Andrzej Mrozek - Silvano Votto, «The Motif of the Sleeping Divinity», Vol. 80 (1999) 415-419
This note discusses biblical and Mesopotamian texts that contain the motif of a sleeping divinity. Their comparison shows that the presence of the same theme, sleep, is not sufficient of itself to make the texts parallel. The other common element, the need to awaken the sleeping divinity, must be present in the texts for parallelism. The note shows that the biblical texts have their Mesopotamian parallel not in the texts where a deity wishes to sleep and cannot, but rather where he is sleeping and must be awakened.
In Enuma Elish the primordial gods cannot sleep because of the noise made by the younger gods.
"Their behavior is noisome to me!
"By day I have no rest, at night I do not sleep!
"I wish to put an end to their behavior, to do away with it!
"Let silence reign that we may sleep"14.
The second topos the sleeping god who must be awakened appears in Atrahasis II. Here Enlils sleep is interrupted because the lesser gods, tired of working to support the greater gods, are about to attack his house.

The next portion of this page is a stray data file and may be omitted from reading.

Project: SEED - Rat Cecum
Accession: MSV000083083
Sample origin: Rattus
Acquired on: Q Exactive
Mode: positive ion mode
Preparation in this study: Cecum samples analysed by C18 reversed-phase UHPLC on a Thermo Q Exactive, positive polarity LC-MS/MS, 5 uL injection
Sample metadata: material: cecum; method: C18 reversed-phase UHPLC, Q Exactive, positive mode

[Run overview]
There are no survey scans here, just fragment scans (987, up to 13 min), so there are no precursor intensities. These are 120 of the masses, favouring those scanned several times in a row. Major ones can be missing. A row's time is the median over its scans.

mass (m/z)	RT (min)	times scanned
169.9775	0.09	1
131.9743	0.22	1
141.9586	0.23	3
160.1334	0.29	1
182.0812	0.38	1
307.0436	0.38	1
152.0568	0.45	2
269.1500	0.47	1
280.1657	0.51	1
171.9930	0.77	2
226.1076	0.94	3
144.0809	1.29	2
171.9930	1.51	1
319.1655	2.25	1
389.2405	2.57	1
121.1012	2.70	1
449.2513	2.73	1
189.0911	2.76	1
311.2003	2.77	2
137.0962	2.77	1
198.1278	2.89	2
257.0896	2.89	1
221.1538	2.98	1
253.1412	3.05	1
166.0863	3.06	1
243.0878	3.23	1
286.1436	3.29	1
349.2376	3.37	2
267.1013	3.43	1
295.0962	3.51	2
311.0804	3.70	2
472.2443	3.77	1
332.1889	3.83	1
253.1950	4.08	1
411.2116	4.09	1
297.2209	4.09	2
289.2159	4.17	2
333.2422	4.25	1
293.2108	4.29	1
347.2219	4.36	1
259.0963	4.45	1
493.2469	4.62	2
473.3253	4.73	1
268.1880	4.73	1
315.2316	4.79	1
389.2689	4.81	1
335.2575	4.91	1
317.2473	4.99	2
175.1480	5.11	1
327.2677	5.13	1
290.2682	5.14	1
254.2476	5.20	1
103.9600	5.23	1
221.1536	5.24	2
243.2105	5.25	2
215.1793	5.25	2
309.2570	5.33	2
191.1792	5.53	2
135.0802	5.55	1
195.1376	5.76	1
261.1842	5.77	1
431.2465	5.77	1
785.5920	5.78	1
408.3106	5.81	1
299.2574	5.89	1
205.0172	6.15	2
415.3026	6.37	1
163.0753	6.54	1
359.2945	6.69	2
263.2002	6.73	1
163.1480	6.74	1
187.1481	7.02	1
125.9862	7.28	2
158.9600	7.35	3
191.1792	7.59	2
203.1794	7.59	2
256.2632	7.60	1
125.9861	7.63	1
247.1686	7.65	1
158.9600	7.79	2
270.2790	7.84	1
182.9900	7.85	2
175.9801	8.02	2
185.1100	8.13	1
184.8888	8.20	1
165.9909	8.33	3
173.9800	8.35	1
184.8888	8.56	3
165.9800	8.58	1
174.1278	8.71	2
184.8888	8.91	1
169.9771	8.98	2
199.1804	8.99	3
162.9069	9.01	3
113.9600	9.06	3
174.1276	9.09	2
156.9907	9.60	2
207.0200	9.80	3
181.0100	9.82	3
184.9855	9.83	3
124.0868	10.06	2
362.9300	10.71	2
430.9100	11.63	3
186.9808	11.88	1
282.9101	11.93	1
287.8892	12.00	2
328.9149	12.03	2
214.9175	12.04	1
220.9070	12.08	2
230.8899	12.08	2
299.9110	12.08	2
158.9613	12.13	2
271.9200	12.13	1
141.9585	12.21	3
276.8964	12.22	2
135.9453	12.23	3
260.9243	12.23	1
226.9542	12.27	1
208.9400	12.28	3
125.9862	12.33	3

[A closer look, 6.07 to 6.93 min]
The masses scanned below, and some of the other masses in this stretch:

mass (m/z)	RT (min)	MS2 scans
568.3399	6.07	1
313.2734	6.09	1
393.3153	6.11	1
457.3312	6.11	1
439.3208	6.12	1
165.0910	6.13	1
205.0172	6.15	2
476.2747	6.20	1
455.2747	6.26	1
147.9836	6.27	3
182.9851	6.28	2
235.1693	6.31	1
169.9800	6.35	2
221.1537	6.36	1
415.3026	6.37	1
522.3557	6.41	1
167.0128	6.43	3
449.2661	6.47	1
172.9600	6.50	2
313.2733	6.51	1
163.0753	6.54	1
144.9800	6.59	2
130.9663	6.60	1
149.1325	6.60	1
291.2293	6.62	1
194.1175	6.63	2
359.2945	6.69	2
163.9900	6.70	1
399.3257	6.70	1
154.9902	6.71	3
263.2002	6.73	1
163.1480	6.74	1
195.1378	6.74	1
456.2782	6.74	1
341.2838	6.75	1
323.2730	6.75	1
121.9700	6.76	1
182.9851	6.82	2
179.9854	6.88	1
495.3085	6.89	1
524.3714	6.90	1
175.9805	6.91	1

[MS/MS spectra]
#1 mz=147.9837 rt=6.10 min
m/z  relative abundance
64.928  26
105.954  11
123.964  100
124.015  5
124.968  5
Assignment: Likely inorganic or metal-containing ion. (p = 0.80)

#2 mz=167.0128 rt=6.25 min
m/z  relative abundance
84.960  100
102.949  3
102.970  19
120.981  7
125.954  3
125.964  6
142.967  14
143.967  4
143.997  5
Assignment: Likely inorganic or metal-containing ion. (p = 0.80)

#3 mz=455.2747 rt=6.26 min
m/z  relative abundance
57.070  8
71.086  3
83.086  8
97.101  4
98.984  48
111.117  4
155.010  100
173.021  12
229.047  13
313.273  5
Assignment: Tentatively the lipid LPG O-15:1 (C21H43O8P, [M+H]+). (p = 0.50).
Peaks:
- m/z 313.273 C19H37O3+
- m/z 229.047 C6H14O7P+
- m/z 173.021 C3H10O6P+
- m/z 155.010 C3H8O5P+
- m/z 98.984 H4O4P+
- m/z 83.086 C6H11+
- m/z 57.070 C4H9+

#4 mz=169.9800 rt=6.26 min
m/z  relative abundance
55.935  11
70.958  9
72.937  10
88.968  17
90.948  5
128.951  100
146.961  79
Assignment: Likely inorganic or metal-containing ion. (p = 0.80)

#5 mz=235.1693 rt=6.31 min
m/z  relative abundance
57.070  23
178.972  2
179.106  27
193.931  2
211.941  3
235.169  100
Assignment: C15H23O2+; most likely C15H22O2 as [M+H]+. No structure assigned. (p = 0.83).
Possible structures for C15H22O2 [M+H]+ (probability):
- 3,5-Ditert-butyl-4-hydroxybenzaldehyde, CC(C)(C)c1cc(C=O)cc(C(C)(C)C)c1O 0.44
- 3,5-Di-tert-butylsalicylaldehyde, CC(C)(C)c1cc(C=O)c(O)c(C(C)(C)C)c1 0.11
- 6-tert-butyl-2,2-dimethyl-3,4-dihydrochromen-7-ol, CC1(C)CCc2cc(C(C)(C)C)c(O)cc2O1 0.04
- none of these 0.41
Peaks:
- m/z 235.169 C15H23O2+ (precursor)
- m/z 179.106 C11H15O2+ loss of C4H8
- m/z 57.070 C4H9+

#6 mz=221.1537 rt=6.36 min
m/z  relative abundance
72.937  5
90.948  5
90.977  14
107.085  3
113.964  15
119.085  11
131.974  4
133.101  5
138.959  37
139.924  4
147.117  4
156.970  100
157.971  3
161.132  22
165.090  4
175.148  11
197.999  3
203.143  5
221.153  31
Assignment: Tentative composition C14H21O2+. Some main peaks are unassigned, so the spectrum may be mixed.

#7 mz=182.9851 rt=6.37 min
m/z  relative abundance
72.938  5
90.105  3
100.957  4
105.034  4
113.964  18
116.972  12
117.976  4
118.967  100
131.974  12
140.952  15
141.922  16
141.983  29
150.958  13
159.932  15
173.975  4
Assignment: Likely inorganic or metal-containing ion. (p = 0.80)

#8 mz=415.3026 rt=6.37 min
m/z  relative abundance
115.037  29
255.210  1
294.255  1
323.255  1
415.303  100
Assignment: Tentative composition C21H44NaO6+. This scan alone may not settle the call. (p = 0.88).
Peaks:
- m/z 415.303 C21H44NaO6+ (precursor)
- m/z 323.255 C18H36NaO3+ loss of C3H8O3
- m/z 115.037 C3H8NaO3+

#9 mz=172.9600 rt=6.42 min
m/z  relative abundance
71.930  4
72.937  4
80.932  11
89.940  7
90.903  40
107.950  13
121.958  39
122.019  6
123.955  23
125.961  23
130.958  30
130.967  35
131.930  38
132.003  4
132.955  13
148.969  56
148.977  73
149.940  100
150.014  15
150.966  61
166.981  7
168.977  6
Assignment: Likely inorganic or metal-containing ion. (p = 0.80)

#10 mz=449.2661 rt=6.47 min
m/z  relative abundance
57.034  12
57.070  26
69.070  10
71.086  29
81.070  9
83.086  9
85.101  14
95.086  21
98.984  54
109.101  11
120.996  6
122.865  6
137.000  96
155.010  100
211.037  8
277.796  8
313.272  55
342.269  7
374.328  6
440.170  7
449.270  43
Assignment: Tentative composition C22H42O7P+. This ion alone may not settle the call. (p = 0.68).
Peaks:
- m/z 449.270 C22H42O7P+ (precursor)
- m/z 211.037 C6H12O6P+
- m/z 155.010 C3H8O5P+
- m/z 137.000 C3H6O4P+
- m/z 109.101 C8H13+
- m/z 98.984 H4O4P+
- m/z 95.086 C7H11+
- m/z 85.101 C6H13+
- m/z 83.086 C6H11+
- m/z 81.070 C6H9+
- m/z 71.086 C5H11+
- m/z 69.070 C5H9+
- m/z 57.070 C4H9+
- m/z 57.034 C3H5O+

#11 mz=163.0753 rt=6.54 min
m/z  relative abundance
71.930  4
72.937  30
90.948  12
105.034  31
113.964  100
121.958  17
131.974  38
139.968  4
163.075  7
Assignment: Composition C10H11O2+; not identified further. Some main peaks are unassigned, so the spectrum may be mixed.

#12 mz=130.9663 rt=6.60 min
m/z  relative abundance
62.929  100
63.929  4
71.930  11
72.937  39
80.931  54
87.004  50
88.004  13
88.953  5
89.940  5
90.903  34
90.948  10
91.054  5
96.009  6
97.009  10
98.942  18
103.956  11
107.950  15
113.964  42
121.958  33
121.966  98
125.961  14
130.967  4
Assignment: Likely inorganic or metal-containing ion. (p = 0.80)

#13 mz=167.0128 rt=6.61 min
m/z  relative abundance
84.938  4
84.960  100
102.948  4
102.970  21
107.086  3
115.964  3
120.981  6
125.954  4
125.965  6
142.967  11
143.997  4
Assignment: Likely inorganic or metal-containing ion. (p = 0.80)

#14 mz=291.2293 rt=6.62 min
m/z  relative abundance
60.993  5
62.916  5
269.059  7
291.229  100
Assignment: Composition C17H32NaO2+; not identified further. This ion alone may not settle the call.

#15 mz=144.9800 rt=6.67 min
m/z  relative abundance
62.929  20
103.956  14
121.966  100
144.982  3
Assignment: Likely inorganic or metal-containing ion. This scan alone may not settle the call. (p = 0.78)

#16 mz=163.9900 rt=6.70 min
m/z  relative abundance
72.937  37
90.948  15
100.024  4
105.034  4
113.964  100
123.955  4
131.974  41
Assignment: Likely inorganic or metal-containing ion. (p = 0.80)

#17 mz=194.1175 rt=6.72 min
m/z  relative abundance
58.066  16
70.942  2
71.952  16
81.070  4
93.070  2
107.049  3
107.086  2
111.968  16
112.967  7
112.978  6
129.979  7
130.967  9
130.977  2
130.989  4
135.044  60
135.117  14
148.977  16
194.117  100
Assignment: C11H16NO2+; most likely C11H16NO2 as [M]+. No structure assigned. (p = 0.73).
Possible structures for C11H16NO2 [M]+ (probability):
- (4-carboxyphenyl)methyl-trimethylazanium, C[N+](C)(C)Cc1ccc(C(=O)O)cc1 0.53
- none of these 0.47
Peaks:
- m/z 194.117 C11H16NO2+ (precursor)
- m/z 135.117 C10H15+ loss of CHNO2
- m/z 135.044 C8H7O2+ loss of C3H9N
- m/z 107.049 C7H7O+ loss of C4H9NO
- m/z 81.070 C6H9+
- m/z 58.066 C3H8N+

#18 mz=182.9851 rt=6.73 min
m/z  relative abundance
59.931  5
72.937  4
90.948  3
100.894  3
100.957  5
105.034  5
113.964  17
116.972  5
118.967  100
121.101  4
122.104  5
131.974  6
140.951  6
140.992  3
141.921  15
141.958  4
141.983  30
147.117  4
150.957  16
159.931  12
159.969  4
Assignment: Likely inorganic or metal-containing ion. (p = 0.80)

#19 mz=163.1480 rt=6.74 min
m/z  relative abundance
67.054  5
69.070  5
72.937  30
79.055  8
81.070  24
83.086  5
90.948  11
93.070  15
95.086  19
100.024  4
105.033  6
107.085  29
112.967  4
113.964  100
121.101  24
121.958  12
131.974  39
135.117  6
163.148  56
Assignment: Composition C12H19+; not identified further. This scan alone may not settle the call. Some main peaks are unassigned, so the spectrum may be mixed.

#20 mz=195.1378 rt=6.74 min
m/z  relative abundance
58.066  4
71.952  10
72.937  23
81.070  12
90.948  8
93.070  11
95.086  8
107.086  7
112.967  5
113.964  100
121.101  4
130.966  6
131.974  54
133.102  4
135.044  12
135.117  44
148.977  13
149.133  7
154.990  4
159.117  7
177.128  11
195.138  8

Nusku woke [his] lord,
He got [him] out of bed,
"My lord, [your] house is surrounded,
"Battle has run right up [to your gate].
"Enlil, your house is surrounded,
"Battle has [ru]n right up to your gate!"15.
This same topos also appears in the Sumerian poem Enki and Ninmah, a text which, as far as we know, has not yet been noted in the discussion of the sleeping biblical divinity.
The text is known from fragments of three different copies16 from the old-Babylonian period. Unlike most of the texts that made up the Sumerian literary corpus of this period, Enki and Ninmah continued to be copied after the old-Babylonian period and even exists in a fragmentary bilingual edition from the neo-Assyrian period in which the Sumerian is accompanied by an Akkadian translation. The Sumerian text in the old-Babylonian version differs in places from that in the neo-Assyrian version. The translation that follows uses, as much as possible, the old-Babylonian version.
The first part of the poem states that, after the separation of heaven and earth, the gods had to work for their sustenance. They found this unacceptable. Enki, the clever water god, is asleep "in the deep abyss". As in Atrahasis II the lesser gods rebel and refuse to work to support the greater gods17. Namma, Enkis mother, goes to awaken him. She asks him to create a substitute for the gods, a creature that would work in their place and maintain them18.